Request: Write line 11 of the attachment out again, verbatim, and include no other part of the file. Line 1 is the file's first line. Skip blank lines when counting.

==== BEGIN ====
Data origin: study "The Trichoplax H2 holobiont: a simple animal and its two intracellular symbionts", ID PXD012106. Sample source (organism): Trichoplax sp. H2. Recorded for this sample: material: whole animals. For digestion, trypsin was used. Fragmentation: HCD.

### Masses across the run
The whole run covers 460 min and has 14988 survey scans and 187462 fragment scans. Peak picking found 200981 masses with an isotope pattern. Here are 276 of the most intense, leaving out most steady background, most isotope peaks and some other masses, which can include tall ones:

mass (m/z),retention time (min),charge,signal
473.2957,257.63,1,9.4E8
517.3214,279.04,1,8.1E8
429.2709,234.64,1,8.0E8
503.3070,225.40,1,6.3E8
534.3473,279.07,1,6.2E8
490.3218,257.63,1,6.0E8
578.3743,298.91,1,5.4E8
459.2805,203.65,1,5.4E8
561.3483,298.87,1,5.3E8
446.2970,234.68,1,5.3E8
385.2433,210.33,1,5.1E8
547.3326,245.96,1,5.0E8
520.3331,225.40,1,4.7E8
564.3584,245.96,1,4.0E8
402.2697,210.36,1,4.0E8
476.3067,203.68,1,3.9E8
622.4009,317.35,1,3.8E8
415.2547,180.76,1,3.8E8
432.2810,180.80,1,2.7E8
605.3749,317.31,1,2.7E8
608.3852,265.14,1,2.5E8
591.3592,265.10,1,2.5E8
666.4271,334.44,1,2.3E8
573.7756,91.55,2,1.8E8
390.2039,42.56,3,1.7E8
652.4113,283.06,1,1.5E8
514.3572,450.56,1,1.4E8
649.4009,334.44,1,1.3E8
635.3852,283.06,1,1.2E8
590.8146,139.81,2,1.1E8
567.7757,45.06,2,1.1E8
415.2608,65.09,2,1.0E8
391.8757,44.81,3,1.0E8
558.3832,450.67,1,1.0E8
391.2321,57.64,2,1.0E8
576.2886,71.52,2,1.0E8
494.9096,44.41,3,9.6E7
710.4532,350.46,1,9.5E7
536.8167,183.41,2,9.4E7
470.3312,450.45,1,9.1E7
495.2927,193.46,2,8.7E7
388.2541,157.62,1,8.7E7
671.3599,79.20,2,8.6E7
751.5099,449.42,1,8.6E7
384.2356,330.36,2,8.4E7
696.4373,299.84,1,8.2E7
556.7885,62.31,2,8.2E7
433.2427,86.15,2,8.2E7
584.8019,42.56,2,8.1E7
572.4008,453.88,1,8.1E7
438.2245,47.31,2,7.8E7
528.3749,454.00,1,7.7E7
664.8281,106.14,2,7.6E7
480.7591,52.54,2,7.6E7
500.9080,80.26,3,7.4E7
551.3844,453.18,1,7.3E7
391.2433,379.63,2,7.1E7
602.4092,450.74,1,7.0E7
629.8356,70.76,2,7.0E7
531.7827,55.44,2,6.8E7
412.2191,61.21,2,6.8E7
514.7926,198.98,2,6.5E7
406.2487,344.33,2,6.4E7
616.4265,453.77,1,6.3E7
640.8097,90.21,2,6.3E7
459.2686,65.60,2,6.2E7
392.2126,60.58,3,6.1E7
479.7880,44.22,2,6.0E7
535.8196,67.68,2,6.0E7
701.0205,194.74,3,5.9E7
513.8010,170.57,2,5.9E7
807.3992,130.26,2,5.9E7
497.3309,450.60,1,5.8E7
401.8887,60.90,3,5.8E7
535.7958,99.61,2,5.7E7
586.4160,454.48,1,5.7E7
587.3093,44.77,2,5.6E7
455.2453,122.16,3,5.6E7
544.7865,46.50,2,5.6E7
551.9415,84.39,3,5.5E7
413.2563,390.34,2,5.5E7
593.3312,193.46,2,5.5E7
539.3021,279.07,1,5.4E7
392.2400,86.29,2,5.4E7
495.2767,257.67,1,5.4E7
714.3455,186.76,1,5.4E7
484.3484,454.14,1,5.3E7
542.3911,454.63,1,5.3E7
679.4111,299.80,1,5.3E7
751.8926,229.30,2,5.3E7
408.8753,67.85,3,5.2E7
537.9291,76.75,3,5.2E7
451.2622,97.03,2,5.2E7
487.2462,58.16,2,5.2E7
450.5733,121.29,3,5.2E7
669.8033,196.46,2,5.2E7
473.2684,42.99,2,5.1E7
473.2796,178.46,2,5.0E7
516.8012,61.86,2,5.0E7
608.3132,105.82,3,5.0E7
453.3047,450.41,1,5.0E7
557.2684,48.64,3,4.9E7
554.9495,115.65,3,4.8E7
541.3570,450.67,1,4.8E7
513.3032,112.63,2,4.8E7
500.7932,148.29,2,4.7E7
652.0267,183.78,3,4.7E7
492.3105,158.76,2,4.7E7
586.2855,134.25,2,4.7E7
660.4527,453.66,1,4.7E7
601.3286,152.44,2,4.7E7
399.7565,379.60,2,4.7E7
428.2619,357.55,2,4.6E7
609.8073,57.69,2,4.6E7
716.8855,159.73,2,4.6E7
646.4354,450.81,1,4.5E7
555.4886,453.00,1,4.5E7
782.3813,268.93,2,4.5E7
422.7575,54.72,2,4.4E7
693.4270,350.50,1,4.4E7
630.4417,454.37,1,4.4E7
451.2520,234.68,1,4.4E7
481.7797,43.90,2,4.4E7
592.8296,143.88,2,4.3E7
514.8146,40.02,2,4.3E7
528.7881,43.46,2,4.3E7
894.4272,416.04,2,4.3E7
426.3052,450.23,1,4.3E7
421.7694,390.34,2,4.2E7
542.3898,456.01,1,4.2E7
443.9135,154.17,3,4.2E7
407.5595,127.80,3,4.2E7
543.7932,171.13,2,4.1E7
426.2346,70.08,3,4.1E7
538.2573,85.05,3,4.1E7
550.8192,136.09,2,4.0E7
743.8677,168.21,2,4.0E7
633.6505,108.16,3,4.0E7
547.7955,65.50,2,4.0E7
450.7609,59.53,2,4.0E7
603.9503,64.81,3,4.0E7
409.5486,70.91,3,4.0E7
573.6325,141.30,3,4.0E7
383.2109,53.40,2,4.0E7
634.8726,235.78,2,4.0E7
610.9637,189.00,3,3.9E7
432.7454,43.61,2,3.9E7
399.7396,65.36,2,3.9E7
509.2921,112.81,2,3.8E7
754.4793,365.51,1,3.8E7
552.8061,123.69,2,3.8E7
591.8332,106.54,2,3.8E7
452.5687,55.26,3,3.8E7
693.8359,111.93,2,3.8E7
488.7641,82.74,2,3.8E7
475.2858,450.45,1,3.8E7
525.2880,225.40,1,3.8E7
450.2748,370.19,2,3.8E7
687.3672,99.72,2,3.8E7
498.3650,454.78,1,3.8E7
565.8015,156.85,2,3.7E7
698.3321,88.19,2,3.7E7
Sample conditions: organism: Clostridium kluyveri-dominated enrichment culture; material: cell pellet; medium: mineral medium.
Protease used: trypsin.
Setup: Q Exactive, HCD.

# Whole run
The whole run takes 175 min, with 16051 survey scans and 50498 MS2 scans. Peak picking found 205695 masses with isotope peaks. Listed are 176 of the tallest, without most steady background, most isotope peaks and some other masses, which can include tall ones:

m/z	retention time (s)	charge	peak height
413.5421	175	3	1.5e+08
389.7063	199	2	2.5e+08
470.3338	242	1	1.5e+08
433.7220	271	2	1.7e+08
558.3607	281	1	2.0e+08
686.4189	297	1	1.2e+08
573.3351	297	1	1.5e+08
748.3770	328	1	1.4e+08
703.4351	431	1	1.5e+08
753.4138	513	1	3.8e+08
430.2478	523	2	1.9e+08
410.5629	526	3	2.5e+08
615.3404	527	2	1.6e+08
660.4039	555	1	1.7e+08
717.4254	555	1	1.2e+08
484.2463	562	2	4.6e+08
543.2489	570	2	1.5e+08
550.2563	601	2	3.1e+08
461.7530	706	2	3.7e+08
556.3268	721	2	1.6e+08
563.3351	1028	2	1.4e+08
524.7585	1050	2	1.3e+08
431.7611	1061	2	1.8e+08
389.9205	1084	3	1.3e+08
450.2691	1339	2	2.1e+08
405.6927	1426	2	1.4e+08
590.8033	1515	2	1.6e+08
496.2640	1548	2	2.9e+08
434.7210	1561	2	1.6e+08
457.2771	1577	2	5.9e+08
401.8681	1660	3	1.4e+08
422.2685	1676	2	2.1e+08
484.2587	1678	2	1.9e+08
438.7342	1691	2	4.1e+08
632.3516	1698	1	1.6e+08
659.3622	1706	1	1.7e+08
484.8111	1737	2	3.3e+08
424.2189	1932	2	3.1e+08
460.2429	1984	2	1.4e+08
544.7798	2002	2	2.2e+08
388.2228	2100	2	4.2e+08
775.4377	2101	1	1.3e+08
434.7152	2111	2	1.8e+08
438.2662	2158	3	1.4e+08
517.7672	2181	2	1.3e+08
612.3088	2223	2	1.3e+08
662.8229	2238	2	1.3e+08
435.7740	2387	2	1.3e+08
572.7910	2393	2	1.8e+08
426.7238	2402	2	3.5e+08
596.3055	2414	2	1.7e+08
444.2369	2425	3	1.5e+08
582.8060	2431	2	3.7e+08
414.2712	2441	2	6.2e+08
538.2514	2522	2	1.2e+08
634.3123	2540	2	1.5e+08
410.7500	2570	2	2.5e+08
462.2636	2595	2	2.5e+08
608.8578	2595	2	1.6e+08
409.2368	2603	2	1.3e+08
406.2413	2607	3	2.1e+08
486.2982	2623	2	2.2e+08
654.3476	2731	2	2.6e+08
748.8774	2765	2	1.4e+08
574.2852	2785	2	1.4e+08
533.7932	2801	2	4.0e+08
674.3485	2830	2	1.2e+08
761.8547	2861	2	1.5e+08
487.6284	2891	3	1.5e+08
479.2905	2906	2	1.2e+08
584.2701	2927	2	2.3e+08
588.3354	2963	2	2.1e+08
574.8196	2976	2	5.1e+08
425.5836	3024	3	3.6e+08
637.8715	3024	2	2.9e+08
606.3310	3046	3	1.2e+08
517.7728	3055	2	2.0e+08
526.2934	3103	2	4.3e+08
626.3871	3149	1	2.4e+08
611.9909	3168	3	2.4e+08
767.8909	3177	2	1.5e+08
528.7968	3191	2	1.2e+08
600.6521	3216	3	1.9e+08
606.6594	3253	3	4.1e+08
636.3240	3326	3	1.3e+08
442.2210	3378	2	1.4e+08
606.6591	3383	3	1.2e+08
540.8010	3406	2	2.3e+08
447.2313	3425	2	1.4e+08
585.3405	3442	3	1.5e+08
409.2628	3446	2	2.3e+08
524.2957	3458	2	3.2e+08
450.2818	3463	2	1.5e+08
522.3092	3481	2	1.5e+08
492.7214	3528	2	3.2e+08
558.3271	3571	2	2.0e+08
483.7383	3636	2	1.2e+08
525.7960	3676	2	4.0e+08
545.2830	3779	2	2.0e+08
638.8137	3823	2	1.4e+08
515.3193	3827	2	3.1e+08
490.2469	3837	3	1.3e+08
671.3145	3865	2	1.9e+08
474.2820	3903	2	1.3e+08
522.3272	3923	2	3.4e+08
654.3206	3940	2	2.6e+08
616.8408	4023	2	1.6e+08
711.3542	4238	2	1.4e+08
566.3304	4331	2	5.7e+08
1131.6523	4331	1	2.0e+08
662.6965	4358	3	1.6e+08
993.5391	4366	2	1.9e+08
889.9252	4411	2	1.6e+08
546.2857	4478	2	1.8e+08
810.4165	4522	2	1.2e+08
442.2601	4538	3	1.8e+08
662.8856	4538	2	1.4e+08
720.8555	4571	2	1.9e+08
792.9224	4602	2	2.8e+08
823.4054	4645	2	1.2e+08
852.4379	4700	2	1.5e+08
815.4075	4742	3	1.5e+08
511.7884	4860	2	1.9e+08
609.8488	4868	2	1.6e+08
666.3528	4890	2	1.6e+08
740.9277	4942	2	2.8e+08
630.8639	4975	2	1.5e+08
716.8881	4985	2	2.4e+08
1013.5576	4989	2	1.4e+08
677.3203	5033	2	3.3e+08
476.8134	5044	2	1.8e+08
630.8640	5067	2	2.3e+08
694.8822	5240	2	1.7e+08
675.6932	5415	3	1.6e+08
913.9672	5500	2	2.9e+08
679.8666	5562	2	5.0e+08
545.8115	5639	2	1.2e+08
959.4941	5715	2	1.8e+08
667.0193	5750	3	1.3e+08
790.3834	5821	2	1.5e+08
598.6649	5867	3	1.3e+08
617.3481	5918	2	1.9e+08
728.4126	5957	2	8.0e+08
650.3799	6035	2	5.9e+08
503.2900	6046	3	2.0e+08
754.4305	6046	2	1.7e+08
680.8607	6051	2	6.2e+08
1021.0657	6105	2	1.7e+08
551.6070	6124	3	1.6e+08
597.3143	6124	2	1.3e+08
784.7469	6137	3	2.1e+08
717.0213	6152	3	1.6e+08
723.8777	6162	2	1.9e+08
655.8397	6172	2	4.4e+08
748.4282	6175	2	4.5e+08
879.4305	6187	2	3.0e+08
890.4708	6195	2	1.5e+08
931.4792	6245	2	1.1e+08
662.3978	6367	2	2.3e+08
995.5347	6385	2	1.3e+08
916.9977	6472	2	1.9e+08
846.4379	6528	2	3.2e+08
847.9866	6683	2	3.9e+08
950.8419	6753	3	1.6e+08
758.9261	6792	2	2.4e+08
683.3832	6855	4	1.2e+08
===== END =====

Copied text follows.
578.3743,298.91,1,5.4E8